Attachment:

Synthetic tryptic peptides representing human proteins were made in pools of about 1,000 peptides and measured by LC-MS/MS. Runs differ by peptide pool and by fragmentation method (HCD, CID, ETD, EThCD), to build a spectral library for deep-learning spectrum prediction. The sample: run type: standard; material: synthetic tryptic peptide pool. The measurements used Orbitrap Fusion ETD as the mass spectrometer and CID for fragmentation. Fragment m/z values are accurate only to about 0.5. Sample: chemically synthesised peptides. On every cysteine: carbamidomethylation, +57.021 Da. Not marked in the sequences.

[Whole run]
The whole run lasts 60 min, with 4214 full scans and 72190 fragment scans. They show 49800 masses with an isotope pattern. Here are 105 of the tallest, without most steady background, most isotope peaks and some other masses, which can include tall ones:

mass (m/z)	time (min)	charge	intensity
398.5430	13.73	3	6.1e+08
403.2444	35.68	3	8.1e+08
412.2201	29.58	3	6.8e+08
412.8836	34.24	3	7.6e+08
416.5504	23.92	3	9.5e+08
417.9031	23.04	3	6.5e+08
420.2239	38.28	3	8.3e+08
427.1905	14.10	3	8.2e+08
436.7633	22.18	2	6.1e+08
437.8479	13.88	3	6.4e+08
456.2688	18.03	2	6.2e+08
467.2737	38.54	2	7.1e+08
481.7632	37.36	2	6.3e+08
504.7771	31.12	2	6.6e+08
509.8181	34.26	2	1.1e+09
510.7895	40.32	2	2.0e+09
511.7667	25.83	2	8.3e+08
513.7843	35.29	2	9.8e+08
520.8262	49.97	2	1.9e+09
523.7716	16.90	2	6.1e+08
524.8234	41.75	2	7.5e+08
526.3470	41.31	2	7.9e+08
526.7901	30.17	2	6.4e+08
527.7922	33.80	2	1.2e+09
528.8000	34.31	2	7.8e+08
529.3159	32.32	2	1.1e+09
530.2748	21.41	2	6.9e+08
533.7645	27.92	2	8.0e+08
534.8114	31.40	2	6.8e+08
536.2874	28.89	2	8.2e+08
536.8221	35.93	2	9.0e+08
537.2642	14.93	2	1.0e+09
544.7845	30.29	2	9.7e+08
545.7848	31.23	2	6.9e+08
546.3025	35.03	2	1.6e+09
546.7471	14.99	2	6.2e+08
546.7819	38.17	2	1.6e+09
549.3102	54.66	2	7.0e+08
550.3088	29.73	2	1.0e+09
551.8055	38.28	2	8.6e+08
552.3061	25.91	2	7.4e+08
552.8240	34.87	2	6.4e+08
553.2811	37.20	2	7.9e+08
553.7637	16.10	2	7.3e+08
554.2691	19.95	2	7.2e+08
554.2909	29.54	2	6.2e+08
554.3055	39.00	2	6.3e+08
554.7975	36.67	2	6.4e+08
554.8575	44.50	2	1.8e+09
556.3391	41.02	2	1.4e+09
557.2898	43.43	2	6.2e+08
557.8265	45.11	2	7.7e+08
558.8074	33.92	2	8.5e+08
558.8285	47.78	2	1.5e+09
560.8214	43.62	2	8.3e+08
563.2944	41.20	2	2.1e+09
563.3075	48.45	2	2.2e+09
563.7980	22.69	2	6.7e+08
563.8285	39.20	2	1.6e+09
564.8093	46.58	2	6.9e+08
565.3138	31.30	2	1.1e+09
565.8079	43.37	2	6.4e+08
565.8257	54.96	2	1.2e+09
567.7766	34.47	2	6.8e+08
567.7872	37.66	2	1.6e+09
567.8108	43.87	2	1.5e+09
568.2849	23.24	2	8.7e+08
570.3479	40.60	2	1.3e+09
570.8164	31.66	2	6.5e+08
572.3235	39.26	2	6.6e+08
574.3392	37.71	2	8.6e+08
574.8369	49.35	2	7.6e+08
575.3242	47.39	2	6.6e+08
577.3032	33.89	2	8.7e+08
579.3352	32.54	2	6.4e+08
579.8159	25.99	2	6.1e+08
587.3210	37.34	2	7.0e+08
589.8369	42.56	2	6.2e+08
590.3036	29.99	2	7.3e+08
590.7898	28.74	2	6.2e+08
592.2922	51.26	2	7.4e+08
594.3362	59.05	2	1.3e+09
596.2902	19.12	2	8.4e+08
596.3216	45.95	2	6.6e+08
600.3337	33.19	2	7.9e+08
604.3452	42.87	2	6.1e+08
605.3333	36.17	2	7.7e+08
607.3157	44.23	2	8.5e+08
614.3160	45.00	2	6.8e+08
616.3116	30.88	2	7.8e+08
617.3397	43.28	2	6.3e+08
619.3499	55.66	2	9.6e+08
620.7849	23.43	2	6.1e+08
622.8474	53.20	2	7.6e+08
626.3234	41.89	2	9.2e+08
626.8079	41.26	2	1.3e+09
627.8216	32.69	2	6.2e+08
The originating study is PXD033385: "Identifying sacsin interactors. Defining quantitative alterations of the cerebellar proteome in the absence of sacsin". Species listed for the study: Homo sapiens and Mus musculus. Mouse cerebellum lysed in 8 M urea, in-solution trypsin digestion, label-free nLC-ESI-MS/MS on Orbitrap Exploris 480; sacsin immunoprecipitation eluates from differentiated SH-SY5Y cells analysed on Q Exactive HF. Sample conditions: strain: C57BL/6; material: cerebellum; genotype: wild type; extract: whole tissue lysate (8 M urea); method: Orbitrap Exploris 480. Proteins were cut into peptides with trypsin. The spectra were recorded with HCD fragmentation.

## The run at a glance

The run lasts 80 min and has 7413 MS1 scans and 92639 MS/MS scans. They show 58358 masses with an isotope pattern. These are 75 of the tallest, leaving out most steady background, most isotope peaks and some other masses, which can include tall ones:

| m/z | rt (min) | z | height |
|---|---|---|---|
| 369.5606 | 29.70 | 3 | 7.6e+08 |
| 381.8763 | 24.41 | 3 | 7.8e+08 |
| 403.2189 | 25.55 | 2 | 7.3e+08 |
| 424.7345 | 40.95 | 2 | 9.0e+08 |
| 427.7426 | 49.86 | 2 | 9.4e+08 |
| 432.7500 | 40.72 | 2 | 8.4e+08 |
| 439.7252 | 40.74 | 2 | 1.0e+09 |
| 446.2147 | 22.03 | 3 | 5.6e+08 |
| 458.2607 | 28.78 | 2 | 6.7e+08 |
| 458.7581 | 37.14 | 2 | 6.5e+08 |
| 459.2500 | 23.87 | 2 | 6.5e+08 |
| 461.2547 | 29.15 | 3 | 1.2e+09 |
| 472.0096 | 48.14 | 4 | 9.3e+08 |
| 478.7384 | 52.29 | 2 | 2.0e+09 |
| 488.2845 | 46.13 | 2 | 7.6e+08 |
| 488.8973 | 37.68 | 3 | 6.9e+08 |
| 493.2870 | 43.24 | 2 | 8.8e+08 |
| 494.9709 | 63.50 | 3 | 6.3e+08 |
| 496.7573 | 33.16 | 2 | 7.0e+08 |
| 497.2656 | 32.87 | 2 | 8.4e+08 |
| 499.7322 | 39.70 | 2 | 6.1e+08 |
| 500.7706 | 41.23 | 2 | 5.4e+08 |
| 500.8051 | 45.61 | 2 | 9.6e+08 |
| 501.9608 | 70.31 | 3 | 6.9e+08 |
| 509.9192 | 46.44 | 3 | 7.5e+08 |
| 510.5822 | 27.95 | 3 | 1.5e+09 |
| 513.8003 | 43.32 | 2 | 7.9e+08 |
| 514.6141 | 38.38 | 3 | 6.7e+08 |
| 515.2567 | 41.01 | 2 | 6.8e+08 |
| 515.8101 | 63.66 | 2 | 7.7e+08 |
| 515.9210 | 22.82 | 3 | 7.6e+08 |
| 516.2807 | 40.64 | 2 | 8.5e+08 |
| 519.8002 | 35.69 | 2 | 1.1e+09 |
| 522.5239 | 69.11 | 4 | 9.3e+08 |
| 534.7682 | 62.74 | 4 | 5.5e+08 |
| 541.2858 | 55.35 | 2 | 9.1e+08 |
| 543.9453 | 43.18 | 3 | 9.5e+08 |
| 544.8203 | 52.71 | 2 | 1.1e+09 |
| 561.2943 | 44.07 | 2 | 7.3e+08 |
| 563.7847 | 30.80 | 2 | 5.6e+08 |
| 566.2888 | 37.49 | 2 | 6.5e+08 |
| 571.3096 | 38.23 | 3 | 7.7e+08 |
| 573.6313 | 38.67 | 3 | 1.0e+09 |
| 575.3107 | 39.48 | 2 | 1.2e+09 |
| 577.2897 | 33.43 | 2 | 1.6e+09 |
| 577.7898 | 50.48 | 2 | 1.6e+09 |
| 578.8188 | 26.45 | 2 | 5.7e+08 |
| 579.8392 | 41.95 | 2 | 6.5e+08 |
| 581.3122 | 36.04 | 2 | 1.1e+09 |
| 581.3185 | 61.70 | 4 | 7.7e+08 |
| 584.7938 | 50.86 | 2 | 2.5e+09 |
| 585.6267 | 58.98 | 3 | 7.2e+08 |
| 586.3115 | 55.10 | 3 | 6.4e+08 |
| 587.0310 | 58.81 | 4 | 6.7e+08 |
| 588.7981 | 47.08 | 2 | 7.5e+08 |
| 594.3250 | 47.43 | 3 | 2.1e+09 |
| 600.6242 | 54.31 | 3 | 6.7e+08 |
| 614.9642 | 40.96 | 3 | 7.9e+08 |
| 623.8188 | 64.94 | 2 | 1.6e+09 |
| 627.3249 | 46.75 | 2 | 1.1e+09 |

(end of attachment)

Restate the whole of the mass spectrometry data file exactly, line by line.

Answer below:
Synthetic tryptic peptides representing human proteins were made in pools of about 1,000 peptides and measured by LC-MS/MS. Runs differ by peptide pool and by fragmentation method (HCD, CID, ETD, EThCD), to build a spectral library for deep-learning spectrum prediction. The sample: run type: standard; material: synthetic tryptic peptide pool. The measurements used Orbitrap Fusion ETD as the mass spectrometer and CID for fragmentation. Fragment m/z values are accurate only to about 0.5. Sample: chemically synthesised peptides. On every cysteine: carbamidomethylation, +57.021 Da. Not marked in the sequences.

[Whole run]
The whole run lasts 60 min, with 4214 full scans and 72190 fragment scans. They show 49800 masses with an isotope pattern. Here are 105 of the tallest, without most steady background, most isotope peaks and some other masses, which can include tall ones:

mass (m/z)	time (min)	charge	intensity
398.5430	13.73	3	6.1e+08
403.2444	35.68	3	8.1e+08
412.2201	29.58	3	6.8e+08
412.8836	34.24	3	7.6e+08
416.5504	23.92	3	9.5e+08
417.9031	23.04	3	6.5e+08
420.2239	38.28	3	8.3e+08
427.1905	14.10	3	8.2e+08
436.7633	22.18	2	6.1e+08
437.8479	13.88	3	6.4e+08
456.2688	18.03	2	6.2e+08
467.2737	38.54	2	7.1e+08
481.7632	37.36	2	6.3e+08
504.7771	31.12	2	6.6e+08
509.8181	34.26	2	1.1e+09
510.7895	40.32	2	2.0e+09
511.7667	25.83	2	8.3e+08
513.7843	35.29	2	9.8e+08
520.8262	49.97	2	1.9e+09
523.7716	16.90	2	6.1e+08
524.8234	41.75	2	7.5e+08
526.3470	41.31	2	7.9e+08
526.7901	30.17	2	6.4e+08
527.7922	33.80	2	1.2e+09
528.8000	34.31	2	7.8e+08
529.3159	32.32	2	1.1e+09
530.2748	21.41	2	6.9e+08
533.7645	27.92	2	8.0e+08
534.8114	31.40	2	6.8e+08
536.2874	28.89	2	8.2e+08
536.8221	35.93	2	9.0e+08
537.2642	14.93	2	1.0e+09
544.7845	30.29	2	9.7e+08
545.7848	31.23	2	6.9e+08
546.3025	35.03	2	1.6e+09
546.7471	14.99	2	6.2e+08
546.7819	38.17	2	1.6e+09
549.3102	54.66	2	7.0e+08
550.3088	29.73	2	1.0e+09
551.8055	38.28	2	8.6e+08
552.3061	25.91	2	7.4e+08
552.8240	34.87	2	6.4e+08
553.2811	37.20	2	7.9e+08
553.7637	16.10	2	7.3e+08
554.2691	19.95	2	7.2e+08
554.2909	29.54	2	6.2e+08
554.3055	39.00	2	6.3e+08
554.7975	36.67	2	6.4e+08
554.8575	44.50	2	1.8e+09
556.3391	41.02	2	1.4e+09
557.2898	43.43	2	6.2e+08
557.8265	45.11	2	7.7e+08
558.8074	33.92	2	8.5e+08
558.8285	47.78	2	1.5e+09
560.8214	43.62	2	8.3e+08
563.2944	41.20	2	2.1e+09
563.3075	48.45	2	2.2e+09
563.7980	22.69	2	6.7e+08
563.8285	39.20	2	1.6e+09
564.8093	46.58	2	6.9e+08
565.3138	31.30	2	1.1e+09
565.8079	43.37	2	6.4e+08
565.8257	54.96	2	1.2e+09
567.7766	34.47	2	6.8e+08
567.7872	37.66	2	1.6e+09
567.8108	43.87	2	1.5e+09
568.2849	23.24	2	8.7e+08
570.3479	40.60	2	1.3e+09
570.8164	31.66	2	6.5e+08
572.3235	39.26	2	6.6e+08
574.3392	37.71	2	8.6e+08
574.8369	49.35	2	7.6e+08
575.3242	47.39	2	6.6e+08
577.3032	33.89	2	8.7e+08
579.3352	32.54	2	6.4e+08
579.8159	25.99	2	6.1e+08
587.3210	37.34	2	7.0e+08
589.8369	42.56	2	6.2e+08
590.3036	29.99	2	7.3e+08
590.7898	28.74	2	6.2e+08
592.2922	51.26	2	7.4e+08
594.3362	59.05	2	1.3e+09
596.2902	19.12	2	8.4e+08
596.3216	45.95	2	6.6e+08
600.3337	33.19	2	7.9e+08
604.3452	42.87	2	6.1e+08
605.3333	36.17	2	7.7e+08
607.3157	44.23	2	8.5e+08
614.3160	45.00	2	6.8e+08
616.3116	30.88	2	7.8e+08
617.3397	43.28	2	6.3e+08
619.3499	55.66	2	9.6e+08
620.7849	23.43	2	6.1e+08
622.8474	53.20	2	7.6e+08
626.3234	41.89	2	9.2e+08
626.8079	41.26	2	1.3e+09
627.8216	32.69	2	6.2e+08
The originating study is PXD033385: "Identifying sacsin interactors. Defining quantitative alterations of the cerebellar proteome in the absence of sacsin". Species listed for the study: Homo sapiens and Mus musculus. Mouse cerebellum lysed in 8 M urea, in-solution trypsin digestion, label-free nLC-ESI-MS/MS on Orbitrap Exploris 480; sacsin immunoprecipitation eluates from differentiated SH-SY5Y cells analysed on Q Exactive HF. Sample conditions: strain: C57BL/6; material: cerebellum; genotype: wild type; extract: whole tissue lysate (8 M urea); method: Orbitrap Exploris 480. Proteins were cut into peptides with trypsin. The spectra were recorded with HCD fragmentation.

## The run at a glance

The run lasts 80 min and has 7413 MS1 scans and 92639 MS/MS scans. They show 58358 masses with an isotope pattern. These are 75 of the tallest, leaving out most steady background, most isotope peaks and some other masses, which can include tall ones:

| m/z | rt (min) | z | height |
|---|---|---|---|
| 369.5606 | 29.70 | 3 | 7.6e+08 |
| 381.8763 | 24.41 | 3 | 7.8e+08 |
| 403.2189 | 25.55 | 2 | 7.3e+08 |
| 424.7345 | 40.95 | 2 | 9.0e+08 |
| 427.7426 | 49.86 | 2 | 9.4e+08 |
| 432.7500 | 40.72 | 2 | 8.4e+08 |
| 439.7252 | 40.74 | 2 | 1.0e+09 |
| 446.2147 | 22.03 | 3 | 5.6e+08 |
| 458.2607 | 28.78 | 2 | 6.7e+08 |
| 458.7581 | 37.14 | 2 | 6.5e+08 |
| 459.2500 | 23.87 | 2 | 6.5e+08 |
| 461.2547 | 29.15 | 3 | 1.2e+09 |
| 472.0096 | 48.14 | 4 | 9.3e+08 |
| 478.7384 | 52.29 | 2 | 2.0e+09 |
| 488.2845 | 46.13 | 2 | 7.6e+08 |
| 488.8973 | 37.68 | 3 | 6.9e+08 |
| 493.2870 | 43.24 | 2 | 8.8e+08 |
| 494.9709 | 63.50 | 3 | 6.3e+08 |
| 496.7573 | 33.16 | 2 | 7.0e+08 |
| 497.2656 | 32.87 | 2 | 8.4e+08 |
| 499.7322 | 39.70 | 2 | 6.1e+08 |
| 500.7706 | 41.23 | 2 | 5.4e+08 |
| 500.8051 | 45.61 | 2 | 9.6e+08 |
| 501.9608 | 70.31 | 3 | 6.9e+08 |
| 509.9192 | 46.44 | 3 | 7.5e+08 |
| 510.5822 | 27.95 | 3 | 1.5e+09 |
| 513.8003 | 43.32 | 2 | 7.9e+08 |
| 514.6141 | 38.38 | 3 | 6.7e+08 |
| 515.2567 | 41.01 | 2 | 6.8e+08 |
| 515.8101 | 63.66 | 2 | 7.7e+08 |
| 515.9210 | 22.82 | 3 | 7.6e+08 |
| 516.2807 | 40.64 | 2 | 8.5e+08 |
| 519.8002 | 35.69 | 2 | 1.1e+09 |
| 522.5239 | 69.11 | 4 | 9.3e+08 |
| 534.7682 | 62.74 | 4 | 5.5e+08 |
| 541.2858 | 55.35 | 2 | 9.1e+08 |
| 543.9453 | 43.18 | 3 | 9.5e+08 |
| 544.8203 | 52.71 | 2 | 1.1e+09 |
| 561.2943 | 44.07 | 2 | 7.3e+08 |
| 563.7847 | 30.80 | 2 | 5.6e+08 |
| 566.2888 | 37.49 | 2 | 6.5e+08 |
| 571.3096 | 38.23 | 3 | 7.7e+08 |
| 573.6313 | 38.67 | 3 | 1.0e+09 |
| 575.3107 | 39.48 | 2 | 1.2e+09 |
| 577.2897 | 33.43 | 2 | 1.6e+09 |
| 577.7898 | 50.48 | 2 | 1.6e+09 |
| 578.8188 | 26.45 | 2 | 5.7e+08 |
| 579.8392 | 41.95 | 2 | 6.5e+08 |
| 581.3122 | 36.04 | 2 | 1.1e+09 |
| 581.3185 | 61.70 | 4 | 7.7e+08 |
| 584.7938 | 50.86 | 2 | 2.5e+09 |
| 585.6267 | 58.98 | 3 | 7.2e+08 |
| 586.3115 | 55.10 | 3 | 6.4e+08 |
| 587.0310 | 58.81 | 4 | 6.7e+08 |
| 588.7981 | 47.08 | 2 | 7.5e+08 |
| 594.3250 | 47.43 | 3 | 2.1e+09 |
| 600.6242 | 54.31 | 3 | 6.7e+08 |
| 614.9642 | 40.96 | 3 | 7.9e+08 |
| 623.8188 | 64.94 | 2 | 1.6e+09 |
| 627.3249 | 46.75 | 2 | 1.1e+09 |